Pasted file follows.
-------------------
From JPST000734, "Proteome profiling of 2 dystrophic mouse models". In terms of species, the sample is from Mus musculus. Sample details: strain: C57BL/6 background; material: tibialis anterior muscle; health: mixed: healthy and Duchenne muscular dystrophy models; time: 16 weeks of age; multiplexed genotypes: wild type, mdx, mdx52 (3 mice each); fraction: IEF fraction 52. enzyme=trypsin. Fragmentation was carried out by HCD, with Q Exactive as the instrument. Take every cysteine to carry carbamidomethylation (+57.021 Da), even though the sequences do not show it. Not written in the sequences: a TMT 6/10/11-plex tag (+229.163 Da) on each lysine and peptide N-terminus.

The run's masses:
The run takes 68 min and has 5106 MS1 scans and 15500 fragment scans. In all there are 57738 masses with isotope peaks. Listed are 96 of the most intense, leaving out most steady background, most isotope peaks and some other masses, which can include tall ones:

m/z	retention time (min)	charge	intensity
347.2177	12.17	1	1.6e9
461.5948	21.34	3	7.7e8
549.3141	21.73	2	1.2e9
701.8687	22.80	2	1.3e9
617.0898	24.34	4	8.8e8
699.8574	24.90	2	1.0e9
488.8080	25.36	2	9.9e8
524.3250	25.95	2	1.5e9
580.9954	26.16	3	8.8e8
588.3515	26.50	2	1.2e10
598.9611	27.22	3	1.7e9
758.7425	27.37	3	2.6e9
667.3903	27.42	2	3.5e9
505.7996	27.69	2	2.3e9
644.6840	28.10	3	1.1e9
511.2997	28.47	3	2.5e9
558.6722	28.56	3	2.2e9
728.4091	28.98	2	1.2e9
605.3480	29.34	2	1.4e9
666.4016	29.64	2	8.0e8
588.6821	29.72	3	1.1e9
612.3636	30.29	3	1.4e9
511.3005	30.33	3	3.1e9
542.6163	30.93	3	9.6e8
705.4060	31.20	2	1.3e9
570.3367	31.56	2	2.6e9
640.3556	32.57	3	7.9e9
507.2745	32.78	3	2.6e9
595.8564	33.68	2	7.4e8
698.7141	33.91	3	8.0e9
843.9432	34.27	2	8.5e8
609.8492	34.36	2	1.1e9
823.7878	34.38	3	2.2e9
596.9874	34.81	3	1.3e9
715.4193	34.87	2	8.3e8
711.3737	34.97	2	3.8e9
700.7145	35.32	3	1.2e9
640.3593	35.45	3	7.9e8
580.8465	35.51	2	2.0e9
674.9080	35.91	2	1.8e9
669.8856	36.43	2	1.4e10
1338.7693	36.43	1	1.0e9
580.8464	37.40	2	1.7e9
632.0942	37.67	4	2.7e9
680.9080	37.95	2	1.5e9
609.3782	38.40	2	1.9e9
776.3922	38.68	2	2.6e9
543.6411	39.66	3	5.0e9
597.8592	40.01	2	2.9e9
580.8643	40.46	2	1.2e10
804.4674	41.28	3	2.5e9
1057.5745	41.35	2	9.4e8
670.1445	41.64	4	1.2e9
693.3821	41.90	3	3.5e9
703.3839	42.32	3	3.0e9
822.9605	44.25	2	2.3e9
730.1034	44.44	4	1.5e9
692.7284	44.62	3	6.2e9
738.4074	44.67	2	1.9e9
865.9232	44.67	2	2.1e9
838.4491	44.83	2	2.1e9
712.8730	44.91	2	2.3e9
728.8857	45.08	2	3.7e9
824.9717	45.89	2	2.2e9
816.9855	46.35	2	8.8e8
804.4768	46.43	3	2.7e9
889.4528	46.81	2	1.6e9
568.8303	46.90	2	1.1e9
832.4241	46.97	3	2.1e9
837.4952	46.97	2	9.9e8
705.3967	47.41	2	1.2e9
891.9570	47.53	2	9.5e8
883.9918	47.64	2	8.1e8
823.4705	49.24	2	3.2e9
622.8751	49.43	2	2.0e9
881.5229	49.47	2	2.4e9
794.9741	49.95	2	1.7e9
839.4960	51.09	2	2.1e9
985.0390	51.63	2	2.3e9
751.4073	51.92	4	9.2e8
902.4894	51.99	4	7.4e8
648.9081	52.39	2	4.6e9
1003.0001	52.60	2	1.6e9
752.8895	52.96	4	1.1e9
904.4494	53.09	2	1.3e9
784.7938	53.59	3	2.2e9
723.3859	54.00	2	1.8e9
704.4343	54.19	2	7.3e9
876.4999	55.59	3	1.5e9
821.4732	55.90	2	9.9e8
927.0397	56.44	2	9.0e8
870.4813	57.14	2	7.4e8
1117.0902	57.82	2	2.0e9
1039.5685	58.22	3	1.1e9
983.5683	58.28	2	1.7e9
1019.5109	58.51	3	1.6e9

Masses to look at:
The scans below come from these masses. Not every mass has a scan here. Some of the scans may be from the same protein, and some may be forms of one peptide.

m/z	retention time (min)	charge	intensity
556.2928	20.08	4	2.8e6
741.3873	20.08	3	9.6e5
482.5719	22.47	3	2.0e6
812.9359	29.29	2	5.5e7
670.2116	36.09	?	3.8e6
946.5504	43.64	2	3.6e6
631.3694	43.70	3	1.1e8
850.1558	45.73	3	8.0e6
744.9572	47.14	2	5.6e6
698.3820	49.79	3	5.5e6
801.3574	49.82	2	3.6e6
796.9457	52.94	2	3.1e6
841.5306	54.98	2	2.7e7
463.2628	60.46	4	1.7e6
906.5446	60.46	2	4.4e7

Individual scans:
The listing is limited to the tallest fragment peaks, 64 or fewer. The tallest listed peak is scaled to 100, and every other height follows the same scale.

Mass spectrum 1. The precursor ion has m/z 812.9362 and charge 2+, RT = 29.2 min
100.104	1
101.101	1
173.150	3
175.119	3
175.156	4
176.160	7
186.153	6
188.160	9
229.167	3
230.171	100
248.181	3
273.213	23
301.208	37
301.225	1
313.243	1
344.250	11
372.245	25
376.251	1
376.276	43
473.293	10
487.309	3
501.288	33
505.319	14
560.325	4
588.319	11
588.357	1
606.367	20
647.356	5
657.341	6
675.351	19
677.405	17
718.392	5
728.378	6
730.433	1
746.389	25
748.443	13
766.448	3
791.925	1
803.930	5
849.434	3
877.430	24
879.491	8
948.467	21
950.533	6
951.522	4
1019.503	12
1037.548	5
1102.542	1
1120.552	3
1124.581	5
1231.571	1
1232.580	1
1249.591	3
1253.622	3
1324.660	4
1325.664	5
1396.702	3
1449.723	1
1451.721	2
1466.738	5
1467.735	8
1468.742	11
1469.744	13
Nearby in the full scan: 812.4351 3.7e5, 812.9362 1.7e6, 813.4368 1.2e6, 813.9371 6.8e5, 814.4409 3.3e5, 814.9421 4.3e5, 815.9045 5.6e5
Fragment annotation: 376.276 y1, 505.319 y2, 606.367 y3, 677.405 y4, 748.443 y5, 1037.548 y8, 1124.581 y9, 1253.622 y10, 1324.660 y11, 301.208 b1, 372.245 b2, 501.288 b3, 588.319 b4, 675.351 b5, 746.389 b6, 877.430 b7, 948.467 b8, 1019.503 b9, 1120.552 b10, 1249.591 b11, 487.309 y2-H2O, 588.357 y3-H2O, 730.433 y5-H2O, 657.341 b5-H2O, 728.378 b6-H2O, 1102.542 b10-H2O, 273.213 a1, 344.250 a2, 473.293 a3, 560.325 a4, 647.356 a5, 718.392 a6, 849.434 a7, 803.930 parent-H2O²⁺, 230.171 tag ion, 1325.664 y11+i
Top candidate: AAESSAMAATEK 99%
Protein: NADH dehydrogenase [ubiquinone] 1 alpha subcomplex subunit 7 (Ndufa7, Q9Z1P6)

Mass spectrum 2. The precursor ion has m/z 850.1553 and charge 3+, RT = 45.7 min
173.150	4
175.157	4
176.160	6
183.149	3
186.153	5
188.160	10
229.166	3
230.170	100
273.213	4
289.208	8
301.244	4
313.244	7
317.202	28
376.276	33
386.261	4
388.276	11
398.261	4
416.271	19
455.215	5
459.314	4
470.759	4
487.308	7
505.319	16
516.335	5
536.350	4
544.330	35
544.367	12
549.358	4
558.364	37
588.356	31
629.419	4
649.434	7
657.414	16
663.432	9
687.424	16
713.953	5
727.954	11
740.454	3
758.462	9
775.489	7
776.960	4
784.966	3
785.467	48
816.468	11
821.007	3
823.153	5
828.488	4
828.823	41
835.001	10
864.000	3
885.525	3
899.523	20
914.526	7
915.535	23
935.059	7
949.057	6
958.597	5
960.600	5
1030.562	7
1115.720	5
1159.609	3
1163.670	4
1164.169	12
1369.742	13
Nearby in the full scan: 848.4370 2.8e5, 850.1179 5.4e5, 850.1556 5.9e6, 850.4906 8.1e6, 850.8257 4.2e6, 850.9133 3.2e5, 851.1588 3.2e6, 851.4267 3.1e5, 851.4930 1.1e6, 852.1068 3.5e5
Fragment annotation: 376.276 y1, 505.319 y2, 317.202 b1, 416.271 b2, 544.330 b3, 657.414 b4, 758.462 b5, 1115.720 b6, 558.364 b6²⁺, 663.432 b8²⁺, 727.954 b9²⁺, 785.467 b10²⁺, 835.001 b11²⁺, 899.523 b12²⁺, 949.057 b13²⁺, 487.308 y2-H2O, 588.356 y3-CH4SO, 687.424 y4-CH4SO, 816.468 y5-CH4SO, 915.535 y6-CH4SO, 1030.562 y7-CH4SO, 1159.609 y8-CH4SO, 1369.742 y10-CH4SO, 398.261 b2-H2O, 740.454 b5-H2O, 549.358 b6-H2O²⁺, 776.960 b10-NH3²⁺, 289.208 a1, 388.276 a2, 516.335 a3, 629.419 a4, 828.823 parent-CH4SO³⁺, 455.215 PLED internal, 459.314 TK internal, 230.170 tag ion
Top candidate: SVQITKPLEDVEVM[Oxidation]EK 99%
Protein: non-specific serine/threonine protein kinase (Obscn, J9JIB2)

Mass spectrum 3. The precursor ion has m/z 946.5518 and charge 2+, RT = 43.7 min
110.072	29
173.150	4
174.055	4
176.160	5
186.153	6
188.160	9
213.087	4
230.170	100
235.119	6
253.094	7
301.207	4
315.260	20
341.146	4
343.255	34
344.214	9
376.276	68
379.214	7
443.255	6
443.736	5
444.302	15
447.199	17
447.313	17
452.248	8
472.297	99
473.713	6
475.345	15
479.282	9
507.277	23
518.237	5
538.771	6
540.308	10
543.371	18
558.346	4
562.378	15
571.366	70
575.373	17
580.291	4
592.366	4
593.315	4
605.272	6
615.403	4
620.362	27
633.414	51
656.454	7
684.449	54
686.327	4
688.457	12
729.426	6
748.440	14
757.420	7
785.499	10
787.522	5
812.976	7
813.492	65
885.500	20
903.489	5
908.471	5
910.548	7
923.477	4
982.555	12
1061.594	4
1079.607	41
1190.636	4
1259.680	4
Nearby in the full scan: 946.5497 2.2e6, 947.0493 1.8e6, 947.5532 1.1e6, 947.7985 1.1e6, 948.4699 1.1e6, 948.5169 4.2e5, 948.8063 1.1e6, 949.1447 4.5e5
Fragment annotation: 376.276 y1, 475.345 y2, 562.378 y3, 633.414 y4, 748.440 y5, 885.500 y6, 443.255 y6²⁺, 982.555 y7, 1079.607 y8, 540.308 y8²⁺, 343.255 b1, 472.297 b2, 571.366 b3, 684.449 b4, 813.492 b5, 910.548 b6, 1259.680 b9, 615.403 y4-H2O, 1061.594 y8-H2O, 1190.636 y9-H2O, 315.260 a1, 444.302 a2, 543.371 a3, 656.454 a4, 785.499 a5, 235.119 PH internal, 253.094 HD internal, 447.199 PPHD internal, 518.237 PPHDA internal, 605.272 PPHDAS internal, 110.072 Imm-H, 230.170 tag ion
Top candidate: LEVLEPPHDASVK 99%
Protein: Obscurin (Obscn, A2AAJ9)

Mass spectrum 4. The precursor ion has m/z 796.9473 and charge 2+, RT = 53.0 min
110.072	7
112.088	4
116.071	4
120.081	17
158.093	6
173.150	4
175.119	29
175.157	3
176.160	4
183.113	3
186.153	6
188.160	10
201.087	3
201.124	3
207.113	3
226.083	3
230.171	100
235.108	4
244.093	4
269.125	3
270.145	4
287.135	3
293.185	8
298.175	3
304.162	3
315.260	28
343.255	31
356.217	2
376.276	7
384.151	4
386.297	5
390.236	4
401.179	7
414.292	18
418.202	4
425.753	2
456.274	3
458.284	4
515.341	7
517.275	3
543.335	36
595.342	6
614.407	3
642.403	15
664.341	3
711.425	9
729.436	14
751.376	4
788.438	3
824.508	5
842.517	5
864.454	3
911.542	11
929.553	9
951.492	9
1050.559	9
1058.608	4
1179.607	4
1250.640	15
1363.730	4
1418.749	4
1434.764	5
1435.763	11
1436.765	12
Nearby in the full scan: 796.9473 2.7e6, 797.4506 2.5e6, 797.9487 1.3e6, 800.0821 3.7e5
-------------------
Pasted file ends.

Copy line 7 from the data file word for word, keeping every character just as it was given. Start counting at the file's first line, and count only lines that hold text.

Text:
549.3141	21.73	2	1.2e9